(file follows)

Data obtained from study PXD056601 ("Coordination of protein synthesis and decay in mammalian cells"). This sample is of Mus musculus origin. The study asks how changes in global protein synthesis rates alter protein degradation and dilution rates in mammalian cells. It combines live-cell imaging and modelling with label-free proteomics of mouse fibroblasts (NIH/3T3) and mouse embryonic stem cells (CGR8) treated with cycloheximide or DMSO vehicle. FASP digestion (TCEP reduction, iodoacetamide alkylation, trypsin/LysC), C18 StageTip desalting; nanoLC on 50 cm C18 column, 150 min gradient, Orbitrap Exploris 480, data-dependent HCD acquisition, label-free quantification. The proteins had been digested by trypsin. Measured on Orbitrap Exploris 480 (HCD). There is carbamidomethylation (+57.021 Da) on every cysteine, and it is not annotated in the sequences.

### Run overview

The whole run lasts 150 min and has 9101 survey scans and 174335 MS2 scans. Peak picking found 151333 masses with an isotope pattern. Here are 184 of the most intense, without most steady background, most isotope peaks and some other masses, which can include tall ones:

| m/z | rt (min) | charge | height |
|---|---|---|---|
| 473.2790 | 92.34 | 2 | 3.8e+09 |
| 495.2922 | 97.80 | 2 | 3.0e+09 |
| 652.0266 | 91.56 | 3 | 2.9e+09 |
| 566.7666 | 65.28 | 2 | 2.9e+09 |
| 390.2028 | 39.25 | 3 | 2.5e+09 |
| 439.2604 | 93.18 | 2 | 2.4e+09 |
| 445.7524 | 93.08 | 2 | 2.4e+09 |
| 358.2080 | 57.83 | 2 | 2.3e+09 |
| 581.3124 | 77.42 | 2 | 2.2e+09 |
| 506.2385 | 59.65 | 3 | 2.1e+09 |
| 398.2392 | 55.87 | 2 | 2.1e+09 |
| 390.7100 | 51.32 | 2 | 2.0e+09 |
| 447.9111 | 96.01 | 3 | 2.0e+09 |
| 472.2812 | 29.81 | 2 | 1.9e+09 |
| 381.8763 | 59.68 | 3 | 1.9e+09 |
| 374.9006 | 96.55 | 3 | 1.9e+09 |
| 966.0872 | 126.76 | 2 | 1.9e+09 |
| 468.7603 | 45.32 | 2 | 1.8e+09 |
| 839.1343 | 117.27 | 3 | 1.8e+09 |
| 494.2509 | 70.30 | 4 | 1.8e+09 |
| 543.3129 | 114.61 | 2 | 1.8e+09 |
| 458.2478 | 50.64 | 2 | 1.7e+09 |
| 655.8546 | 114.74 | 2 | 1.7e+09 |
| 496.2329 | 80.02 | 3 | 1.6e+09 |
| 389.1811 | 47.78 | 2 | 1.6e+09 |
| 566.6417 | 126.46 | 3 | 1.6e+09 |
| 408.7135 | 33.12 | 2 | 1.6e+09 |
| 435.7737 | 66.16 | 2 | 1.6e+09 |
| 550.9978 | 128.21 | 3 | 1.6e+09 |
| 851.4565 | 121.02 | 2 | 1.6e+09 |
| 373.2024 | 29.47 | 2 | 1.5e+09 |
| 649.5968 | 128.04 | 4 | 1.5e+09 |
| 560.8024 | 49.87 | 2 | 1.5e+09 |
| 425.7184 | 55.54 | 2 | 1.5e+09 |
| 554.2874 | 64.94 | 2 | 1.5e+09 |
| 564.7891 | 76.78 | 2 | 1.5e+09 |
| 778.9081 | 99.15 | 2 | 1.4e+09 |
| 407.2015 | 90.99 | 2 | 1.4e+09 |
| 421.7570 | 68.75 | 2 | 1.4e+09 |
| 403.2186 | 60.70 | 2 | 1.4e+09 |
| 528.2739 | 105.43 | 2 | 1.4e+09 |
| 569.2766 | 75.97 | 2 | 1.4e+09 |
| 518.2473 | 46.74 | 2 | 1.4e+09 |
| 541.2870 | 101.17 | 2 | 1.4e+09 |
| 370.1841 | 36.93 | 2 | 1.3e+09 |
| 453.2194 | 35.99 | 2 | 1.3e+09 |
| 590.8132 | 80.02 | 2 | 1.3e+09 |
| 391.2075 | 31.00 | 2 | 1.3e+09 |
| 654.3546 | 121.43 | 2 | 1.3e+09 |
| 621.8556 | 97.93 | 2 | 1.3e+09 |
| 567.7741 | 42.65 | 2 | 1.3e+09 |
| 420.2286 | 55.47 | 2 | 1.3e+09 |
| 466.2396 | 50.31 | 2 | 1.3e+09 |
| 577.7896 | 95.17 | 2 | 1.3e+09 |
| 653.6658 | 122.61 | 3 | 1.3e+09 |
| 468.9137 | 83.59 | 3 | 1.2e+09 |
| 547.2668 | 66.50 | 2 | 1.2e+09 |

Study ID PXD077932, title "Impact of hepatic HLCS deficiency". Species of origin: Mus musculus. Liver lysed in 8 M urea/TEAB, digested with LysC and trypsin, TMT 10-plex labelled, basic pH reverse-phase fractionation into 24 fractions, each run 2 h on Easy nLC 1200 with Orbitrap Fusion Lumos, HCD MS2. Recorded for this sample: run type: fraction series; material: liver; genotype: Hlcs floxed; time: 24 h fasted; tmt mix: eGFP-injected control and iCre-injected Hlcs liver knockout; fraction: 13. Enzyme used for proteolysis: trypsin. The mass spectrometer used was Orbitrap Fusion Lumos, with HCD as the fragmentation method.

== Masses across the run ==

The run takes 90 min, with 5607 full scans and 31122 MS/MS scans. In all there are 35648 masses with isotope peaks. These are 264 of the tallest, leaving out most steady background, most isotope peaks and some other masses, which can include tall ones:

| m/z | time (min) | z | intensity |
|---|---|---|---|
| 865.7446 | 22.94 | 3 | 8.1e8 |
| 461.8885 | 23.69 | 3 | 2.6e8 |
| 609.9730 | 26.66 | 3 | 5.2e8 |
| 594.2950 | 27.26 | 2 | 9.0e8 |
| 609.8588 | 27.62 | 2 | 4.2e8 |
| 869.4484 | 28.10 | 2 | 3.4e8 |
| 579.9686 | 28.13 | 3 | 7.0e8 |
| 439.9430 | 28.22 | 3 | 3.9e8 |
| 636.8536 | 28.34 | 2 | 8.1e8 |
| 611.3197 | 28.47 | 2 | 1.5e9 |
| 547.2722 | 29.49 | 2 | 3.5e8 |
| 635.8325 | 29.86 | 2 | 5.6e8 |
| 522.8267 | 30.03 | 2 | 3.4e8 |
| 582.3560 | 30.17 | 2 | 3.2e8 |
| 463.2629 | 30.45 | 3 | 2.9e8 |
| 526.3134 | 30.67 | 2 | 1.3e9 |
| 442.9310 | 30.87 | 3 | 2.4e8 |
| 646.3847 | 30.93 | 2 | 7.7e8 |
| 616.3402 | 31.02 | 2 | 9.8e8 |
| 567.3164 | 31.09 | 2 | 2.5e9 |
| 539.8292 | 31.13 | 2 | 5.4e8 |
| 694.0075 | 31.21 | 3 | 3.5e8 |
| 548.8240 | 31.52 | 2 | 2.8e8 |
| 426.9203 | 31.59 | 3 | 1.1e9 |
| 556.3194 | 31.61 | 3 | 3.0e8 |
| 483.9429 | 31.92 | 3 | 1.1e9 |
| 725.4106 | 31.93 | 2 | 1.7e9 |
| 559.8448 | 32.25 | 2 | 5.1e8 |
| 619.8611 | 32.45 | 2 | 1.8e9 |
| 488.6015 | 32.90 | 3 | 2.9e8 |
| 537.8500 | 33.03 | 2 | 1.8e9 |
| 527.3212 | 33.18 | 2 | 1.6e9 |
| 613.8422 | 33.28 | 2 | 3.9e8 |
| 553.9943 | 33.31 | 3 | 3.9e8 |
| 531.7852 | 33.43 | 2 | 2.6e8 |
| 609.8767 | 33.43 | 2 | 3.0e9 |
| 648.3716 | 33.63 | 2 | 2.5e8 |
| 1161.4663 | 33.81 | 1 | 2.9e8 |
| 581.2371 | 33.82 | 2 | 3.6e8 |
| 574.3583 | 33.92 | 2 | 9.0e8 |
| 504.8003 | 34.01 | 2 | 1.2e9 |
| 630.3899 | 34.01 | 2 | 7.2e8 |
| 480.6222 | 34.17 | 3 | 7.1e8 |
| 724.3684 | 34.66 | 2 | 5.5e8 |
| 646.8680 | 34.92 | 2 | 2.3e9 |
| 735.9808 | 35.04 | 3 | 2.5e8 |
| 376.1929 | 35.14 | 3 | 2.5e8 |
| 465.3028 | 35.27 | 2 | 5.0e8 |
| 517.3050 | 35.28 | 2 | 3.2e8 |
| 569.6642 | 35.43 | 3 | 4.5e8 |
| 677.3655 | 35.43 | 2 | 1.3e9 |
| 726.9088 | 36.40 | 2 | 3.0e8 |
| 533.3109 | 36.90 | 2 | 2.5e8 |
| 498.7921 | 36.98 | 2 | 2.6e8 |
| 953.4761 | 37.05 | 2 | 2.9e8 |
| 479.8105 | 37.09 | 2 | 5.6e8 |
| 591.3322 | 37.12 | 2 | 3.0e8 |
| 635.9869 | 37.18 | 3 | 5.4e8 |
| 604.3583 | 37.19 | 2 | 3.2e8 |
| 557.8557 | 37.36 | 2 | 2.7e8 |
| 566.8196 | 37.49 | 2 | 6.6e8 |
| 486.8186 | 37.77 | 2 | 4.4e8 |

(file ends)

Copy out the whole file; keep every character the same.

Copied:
Data obtained from study PXD056601 ("Coordination of protein synthesis and decay in mammalian cells"). This sample is of Mus musculus origin. The study asks how changes in global protein synthesis rates alter protein degradation and dilution rates in mammalian cells. It combines live-cell imaging and modelling with label-free proteomics of mouse fibroblasts (NIH/3T3) and mouse embryonic stem cells (CGR8) treated with cycloheximide or DMSO vehicle. FASP digestion (TCEP reduction, iodoacetamide alkylation, trypsin/LysC), C18 StageTip desalting; nanoLC on 50 cm C18 column, 150 min gradient, Orbitrap Exploris 480, data-dependent HCD acquisition, label-free quantification. The proteins had been digested by trypsin. Measured on Orbitrap Exploris 480 (HCD). There is carbamidomethylation (+57.021 Da) on every cysteine, and it is not annotated in the sequences.

### Run overview

The whole run lasts 150 min and has 9101 survey scans and 174335 MS2 scans. Peak picking found 151333 masses with an isotope pattern. Here are 184 of the most intense, without most steady background, most isotope peaks and some other masses, which can include tall ones:

| m/z | rt (min) | charge | height |
|---|---|---|---|
| 473.2790 | 92.34 | 2 | 3.8e+09 |
| 495.2922 | 97.80 | 2 | 3.0e+09 |
| 652.0266 | 91.56 | 3 | 2.9e+09 |
| 566.7666 | 65.28 | 2 | 2.9e+09 |
| 390.2028 | 39.25 | 3 | 2.5e+09 |
| 439.2604 | 93.18 | 2 | 2.4e+09 |
| 445.7524 | 93.08 | 2 | 2.4e+09 |
| 358.2080 | 57.83 | 2 | 2.3e+09 |
| 581.3124 | 77.42 | 2 | 2.2e+09 |
| 506.2385 | 59.65 | 3 | 2.1e+09 |
| 398.2392 | 55.87 | 2 | 2.1e+09 |
| 390.7100 | 51.32 | 2 | 2.0e+09 |
| 447.9111 | 96.01 | 3 | 2.0e+09 |
| 472.2812 | 29.81 | 2 | 1.9e+09 |
| 381.8763 | 59.68 | 3 | 1.9e+09 |
| 374.9006 | 96.55 | 3 | 1.9e+09 |
| 966.0872 | 126.76 | 2 | 1.9e+09 |
| 468.7603 | 45.32 | 2 | 1.8e+09 |
| 839.1343 | 117.27 | 3 | 1.8e+09 |
| 494.2509 | 70.30 | 4 | 1.8e+09 |
| 543.3129 | 114.61 | 2 | 1.8e+09 |
| 458.2478 | 50.64 | 2 | 1.7e+09 |
| 655.8546 | 114.74 | 2 | 1.7e+09 |
| 496.2329 | 80.02 | 3 | 1.6e+09 |
| 389.1811 | 47.78 | 2 | 1.6e+09 |
| 566.6417 | 126.46 | 3 | 1.6e+09 |
| 408.7135 | 33.12 | 2 | 1.6e+09 |
| 435.7737 | 66.16 | 2 | 1.6e+09 |
| 550.9978 | 128.21 | 3 | 1.6e+09 |
| 851.4565 | 121.02 | 2 | 1.6e+09 |
| 373.2024 | 29.47 | 2 | 1.5e+09 |
| 649.5968 | 128.04 | 4 | 1.5e+09 |
| 560.8024 | 49.87 | 2 | 1.5e+09 |
| 425.7184 | 55.54 | 2 | 1.5e+09 |
| 554.2874 | 64.94 | 2 | 1.5e+09 |
| 564.7891 | 76.78 | 2 | 1.5e+09 |
| 778.9081 | 99.15 | 2 | 1.4e+09 |
| 407.2015 | 90.99 | 2 | 1.4e+09 |
| 421.7570 | 68.75 | 2 | 1.4e+09 |
| 403.2186 | 60.70 | 2 | 1.4e+09 |
| 528.2739 | 105.43 | 2 | 1.4e+09 |
| 569.2766 | 75.97 | 2 | 1.4e+09 |
| 518.2473 | 46.74 | 2 | 1.4e+09 |
| 541.2870 | 101.17 | 2 | 1.4e+09 |
| 370.1841 | 36.93 | 2 | 1.3e+09 |
| 453.2194 | 35.99 | 2 | 1.3e+09 |
| 590.8132 | 80.02 | 2 | 1.3e+09 |
| 391.2075 | 31.00 | 2 | 1.3e+09 |
| 654.3546 | 121.43 | 2 | 1.3e+09 |
| 621.8556 | 97.93 | 2 | 1.3e+09 |
| 567.7741 | 42.65 | 2 | 1.3e+09 |
| 420.2286 | 55.47 | 2 | 1.3e+09 |
| 466.2396 | 50.31 | 2 | 1.3e+09 |
| 577.7896 | 95.17 | 2 | 1.3e+09 |
| 653.6658 | 122.61 | 3 | 1.3e+09 |
| 468.9137 | 83.59 | 3 | 1.2e+09 |
| 547.2668 | 66.50 | 2 | 1.2e+09 |

Study ID PXD077932, title "Impact of hepatic HLCS deficiency". Species of origin: Mus musculus. Liver lysed in 8 M urea/TEAB, digested with LysC and trypsin, TMT 10-plex labelled, basic pH reverse-phase fractionation into 24 fractions, each run 2 h on Easy nLC 1200 with Orbitrap Fusion Lumos, HCD MS2. Recorded for this sample: run type: fraction series; material: liver; genotype: Hlcs floxed; time: 24 h fasted; tmt mix: eGFP-injected control and iCre-injected Hlcs liver knockout; fraction: 13. Enzyme used for proteolysis: trypsin. The mass spectrometer used was Orbitrap Fusion Lumos, with HCD as the fragmentation method.

== Masses across the run ==

The run takes 90 min, with 5607 full scans and 31122 MS/MS scans. In all there are 35648 masses with isotope peaks. These are 264 of the tallest, leaving out most steady background, most isotope peaks and some other masses, which can include tall ones:

| m/z | time (min) | z | intensity |
|---|---|---|---|
| 865.7446 | 22.94 | 3 | 8.1e8 |
| 461.8885 | 23.69 | 3 | 2.6e8 |
| 609.9730 | 26.66 | 3 | 5.2e8 |
| 594.2950 | 27.26 | 2 | 9.0e8 |
| 609.8588 | 27.62 | 2 | 4.2e8 |
| 869.4484 | 28.10 | 2 | 3.4e8 |
| 579.9686 | 28.13 | 3 | 7.0e8 |
| 439.9430 | 28.22 | 3 | 3.9e8 |
| 636.8536 | 28.34 | 2 | 8.1e8 |
| 611.3197 | 28.47 | 2 | 1.5e9 |
| 547.2722 | 29.49 | 2 | 3.5e8 |
| 635.8325 | 29.86 | 2 | 5.6e8 |
| 522.8267 | 30.03 | 2 | 3.4e8 |
| 582.3560 | 30.17 | 2 | 3.2e8 |
| 463.2629 | 30.45 | 3 | 2.9e8 |
| 526.3134 | 30.67 | 2 | 1.3e9 |
| 442.9310 | 30.87 | 3 | 2.4e8 |
| 646.3847 | 30.93 | 2 | 7.7e8 |
| 616.3402 | 31.02 | 2 | 9.8e8 |
| 567.3164 | 31.09 | 2 | 2.5e9 |
| 539.8292 | 31.13 | 2 | 5.4e8 |
| 694.0075 | 31.21 | 3 | 3.5e8 |
| 548.8240 | 31.52 | 2 | 2.8e8 |
| 426.9203 | 31.59 | 3 | 1.1e9 |
| 556.3194 | 31.61 | 3 | 3.0e8 |
| 483.9429 | 31.92 | 3 | 1.1e9 |
| 725.4106 | 31.93 | 2 | 1.7e9 |
| 559.8448 | 32.25 | 2 | 5.1e8 |
| 619.8611 | 32.45 | 2 | 1.8e9 |
| 488.6015 | 32.90 | 3 | 2.9e8 |
| 537.8500 | 33.03 | 2 | 1.8e9 |
| 527.3212 | 33.18 | 2 | 1.6e9 |
| 613.8422 | 33.28 | 2 | 3.9e8 |
| 553.9943 | 33.31 | 3 | 3.9e8 |
| 531.7852 | 33.43 | 2 | 2.6e8 |
| 609.8767 | 33.43 | 2 | 3.0e9 |
| 648.3716 | 33.63 | 2 | 2.5e8 |
| 1161.4663 | 33.81 | 1 | 2.9e8 |
| 581.2371 | 33.82 | 2 | 3.6e8 |
| 574.3583 | 33.92 | 2 | 9.0e8 |
| 504.8003 | 34.01 | 2 | 1.2e9 |
| 630.3899 | 34.01 | 2 | 7.2e8 |
| 480.6222 | 34.17 | 3 | 7.1e8 |
| 724.3684 | 34.66 | 2 | 5.5e8 |
| 646.8680 | 34.92 | 2 | 2.3e9 |
| 735.9808 | 35.04 | 3 | 2.5e8 |
| 376.1929 | 35.14 | 3 | 2.5e8 |
| 465.3028 | 35.27 | 2 | 5.0e8 |
| 517.3050 | 35.28 | 2 | 3.2e8 |
| 569.6642 | 35.43 | 3 | 4.5e8 |
| 677.3655 | 35.43 | 2 | 1.3e9 |
| 726.9088 | 36.40 | 2 | 3.0e8 |
| 533.3109 | 36.90 | 2 | 2.5e8 |
| 498.7921 | 36.98 | 2 | 2.6e8 |
| 953.4761 | 37.05 | 2 | 2.9e8 |
| 479.8105 | 37.09 | 2 | 5.6e8 |
| 591.3322 | 37.12 | 2 | 3.0e8 |
| 635.9869 | 37.18 | 3 | 5.4e8 |
| 604.3583 | 37.19 | 2 | 3.2e8 |
| 557.8557 | 37.36 | 2 | 2.7e8 |
| 566.8196 | 37.49 | 2 | 6.6e8 |
| 486.8186 | 37.77 | 2 | 4.4e8 |